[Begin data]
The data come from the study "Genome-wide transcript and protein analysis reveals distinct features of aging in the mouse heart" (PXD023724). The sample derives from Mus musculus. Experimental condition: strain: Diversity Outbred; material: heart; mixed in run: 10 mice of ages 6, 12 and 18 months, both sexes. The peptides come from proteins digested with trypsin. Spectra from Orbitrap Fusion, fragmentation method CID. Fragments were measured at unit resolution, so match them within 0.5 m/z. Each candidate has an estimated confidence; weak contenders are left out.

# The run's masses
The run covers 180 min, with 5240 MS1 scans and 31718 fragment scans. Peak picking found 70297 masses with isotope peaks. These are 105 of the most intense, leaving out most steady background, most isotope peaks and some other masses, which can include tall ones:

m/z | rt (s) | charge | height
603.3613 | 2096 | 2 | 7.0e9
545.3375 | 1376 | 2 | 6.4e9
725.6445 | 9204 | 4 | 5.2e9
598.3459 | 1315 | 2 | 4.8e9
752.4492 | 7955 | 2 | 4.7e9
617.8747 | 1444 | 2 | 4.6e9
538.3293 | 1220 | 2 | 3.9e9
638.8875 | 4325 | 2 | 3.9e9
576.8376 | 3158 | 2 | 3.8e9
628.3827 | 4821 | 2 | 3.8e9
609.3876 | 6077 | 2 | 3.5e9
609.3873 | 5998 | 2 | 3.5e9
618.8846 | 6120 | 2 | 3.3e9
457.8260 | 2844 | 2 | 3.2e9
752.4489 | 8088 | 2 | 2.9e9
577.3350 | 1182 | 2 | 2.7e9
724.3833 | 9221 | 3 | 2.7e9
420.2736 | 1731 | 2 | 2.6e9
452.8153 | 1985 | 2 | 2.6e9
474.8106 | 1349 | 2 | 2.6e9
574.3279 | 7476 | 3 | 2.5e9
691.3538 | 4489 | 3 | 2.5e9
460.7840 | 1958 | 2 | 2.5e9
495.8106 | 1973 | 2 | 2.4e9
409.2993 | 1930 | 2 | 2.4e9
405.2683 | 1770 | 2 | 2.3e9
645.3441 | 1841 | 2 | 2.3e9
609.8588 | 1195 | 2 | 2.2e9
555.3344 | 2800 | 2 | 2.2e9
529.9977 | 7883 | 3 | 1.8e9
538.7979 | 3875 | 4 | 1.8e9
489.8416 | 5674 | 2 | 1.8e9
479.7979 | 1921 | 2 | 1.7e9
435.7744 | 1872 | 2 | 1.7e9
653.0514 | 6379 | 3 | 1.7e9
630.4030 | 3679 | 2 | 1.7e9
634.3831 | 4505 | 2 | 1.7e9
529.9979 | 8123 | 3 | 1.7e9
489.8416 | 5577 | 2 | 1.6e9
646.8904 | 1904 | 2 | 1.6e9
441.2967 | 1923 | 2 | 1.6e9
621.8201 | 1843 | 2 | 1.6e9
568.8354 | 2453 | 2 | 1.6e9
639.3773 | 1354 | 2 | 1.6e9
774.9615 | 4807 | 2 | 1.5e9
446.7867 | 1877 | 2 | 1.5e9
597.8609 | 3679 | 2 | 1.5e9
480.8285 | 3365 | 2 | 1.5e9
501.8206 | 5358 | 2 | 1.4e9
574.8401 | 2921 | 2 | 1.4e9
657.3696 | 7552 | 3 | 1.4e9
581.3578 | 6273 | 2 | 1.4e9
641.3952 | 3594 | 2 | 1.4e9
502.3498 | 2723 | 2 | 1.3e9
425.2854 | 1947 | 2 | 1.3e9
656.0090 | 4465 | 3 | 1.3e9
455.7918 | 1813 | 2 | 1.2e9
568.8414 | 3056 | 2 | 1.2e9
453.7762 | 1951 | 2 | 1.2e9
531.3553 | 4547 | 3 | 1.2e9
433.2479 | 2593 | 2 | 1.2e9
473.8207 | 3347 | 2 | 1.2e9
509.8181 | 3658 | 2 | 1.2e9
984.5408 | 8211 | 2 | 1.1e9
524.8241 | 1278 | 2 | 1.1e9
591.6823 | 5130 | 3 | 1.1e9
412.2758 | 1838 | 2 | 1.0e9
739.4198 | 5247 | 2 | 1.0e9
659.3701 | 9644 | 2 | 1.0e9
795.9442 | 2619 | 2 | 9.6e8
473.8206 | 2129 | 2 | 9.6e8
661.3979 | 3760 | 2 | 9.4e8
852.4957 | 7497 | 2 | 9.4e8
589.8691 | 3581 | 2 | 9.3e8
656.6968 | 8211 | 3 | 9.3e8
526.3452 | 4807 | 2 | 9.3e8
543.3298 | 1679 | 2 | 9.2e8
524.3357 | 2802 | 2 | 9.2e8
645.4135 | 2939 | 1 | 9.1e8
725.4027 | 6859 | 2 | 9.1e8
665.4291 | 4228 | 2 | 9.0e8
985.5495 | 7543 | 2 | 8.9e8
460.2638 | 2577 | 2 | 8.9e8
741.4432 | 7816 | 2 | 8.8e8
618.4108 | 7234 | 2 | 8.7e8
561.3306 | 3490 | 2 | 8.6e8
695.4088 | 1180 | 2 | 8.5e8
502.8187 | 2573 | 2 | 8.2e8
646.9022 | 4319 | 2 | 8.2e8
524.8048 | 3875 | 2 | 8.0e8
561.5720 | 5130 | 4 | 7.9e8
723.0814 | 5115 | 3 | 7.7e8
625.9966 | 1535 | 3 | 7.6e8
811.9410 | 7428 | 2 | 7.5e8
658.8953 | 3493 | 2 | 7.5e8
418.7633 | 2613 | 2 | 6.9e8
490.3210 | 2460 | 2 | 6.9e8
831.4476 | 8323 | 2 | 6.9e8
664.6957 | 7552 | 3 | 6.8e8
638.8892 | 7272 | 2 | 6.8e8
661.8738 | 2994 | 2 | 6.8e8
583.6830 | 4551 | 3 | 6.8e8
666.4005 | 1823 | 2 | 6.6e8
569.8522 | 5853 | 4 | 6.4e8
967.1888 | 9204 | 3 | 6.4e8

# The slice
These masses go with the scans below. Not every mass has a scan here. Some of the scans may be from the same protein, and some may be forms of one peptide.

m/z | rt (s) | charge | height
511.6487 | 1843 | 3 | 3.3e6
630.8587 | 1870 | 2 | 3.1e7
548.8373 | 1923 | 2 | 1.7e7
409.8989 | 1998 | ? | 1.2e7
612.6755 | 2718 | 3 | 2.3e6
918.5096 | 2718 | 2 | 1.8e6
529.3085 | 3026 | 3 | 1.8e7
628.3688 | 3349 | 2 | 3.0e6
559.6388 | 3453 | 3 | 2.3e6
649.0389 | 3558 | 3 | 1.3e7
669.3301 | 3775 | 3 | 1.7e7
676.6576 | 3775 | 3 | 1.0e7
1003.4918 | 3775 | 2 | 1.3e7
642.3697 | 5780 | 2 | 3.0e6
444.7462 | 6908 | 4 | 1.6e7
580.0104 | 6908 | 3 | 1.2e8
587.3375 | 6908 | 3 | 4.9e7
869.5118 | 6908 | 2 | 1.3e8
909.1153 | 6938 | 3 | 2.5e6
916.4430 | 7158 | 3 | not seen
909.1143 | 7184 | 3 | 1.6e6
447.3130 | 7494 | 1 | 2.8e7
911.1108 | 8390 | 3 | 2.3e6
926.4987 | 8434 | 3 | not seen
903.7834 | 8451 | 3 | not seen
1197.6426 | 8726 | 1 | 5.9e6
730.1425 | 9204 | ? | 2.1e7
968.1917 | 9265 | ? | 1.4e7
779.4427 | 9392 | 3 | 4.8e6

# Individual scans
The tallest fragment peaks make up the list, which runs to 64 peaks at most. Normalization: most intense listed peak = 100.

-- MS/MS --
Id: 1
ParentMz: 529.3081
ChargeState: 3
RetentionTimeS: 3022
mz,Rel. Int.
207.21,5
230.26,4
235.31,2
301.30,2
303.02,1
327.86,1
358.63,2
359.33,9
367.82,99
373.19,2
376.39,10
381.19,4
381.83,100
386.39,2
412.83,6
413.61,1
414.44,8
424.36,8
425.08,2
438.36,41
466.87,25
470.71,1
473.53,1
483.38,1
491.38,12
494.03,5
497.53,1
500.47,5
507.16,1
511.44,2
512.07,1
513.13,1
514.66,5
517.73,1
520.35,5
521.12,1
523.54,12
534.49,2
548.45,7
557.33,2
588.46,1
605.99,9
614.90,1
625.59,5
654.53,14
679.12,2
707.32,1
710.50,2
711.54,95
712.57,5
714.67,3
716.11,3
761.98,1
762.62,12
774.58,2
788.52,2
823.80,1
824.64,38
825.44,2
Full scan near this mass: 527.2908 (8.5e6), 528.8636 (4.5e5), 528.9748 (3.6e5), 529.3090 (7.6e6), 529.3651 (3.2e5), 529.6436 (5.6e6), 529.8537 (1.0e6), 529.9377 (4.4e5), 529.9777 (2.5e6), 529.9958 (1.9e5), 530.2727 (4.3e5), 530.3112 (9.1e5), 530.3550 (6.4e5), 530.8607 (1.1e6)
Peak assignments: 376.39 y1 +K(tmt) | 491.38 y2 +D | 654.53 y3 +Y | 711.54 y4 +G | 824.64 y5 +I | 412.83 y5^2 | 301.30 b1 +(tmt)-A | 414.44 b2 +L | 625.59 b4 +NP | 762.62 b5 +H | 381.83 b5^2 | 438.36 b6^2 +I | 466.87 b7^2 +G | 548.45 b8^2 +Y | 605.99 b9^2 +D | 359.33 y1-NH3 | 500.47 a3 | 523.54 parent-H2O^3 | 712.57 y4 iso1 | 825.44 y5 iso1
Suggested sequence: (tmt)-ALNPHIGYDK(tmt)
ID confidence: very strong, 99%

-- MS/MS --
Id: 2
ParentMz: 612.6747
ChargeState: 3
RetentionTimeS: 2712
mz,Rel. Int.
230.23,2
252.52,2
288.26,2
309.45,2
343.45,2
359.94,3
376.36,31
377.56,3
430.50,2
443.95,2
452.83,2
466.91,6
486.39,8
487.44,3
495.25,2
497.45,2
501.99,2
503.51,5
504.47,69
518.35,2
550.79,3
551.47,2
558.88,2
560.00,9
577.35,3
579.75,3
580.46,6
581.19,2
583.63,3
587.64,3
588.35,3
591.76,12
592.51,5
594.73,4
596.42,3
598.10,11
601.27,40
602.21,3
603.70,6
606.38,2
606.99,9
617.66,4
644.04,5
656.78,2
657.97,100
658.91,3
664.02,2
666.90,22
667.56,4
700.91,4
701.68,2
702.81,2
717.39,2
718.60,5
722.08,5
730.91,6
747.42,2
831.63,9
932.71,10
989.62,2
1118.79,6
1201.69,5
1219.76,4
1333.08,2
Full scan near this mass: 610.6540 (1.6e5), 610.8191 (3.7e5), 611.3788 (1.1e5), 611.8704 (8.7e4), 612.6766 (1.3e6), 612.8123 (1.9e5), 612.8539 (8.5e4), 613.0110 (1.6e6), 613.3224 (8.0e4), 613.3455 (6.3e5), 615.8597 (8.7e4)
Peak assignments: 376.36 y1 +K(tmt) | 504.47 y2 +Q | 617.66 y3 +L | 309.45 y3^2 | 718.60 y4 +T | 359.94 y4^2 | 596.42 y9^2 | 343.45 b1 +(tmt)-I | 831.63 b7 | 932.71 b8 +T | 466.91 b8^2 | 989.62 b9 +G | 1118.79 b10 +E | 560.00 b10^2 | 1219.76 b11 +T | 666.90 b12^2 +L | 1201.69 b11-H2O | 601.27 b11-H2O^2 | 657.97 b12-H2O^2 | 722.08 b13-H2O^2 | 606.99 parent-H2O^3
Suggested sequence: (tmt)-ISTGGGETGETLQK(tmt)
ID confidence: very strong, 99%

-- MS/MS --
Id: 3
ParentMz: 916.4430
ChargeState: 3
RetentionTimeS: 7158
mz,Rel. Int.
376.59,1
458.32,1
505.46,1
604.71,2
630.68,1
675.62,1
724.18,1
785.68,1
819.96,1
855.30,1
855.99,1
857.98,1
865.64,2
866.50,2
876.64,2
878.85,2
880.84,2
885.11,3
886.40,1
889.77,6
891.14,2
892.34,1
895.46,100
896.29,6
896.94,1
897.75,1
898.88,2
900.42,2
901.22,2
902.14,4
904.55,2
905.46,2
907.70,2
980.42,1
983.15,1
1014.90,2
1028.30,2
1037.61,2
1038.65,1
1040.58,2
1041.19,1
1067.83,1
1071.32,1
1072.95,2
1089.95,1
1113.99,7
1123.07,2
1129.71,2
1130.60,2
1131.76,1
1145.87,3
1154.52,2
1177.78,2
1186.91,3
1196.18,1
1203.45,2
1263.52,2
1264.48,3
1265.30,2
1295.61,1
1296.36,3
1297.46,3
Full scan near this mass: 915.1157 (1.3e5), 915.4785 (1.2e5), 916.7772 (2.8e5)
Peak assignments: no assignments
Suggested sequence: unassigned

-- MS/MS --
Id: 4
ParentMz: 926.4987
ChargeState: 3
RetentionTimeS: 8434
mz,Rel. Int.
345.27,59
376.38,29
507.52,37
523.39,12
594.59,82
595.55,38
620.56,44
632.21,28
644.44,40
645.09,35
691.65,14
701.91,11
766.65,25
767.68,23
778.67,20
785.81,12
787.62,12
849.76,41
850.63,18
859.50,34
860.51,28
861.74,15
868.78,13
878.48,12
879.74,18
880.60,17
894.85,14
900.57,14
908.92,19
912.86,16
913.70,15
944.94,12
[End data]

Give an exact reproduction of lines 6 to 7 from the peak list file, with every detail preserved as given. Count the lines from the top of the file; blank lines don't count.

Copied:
545.3375 | 1376 | 2 | 6.4e9
725.6445 | 9204 | 4 | 5.2e9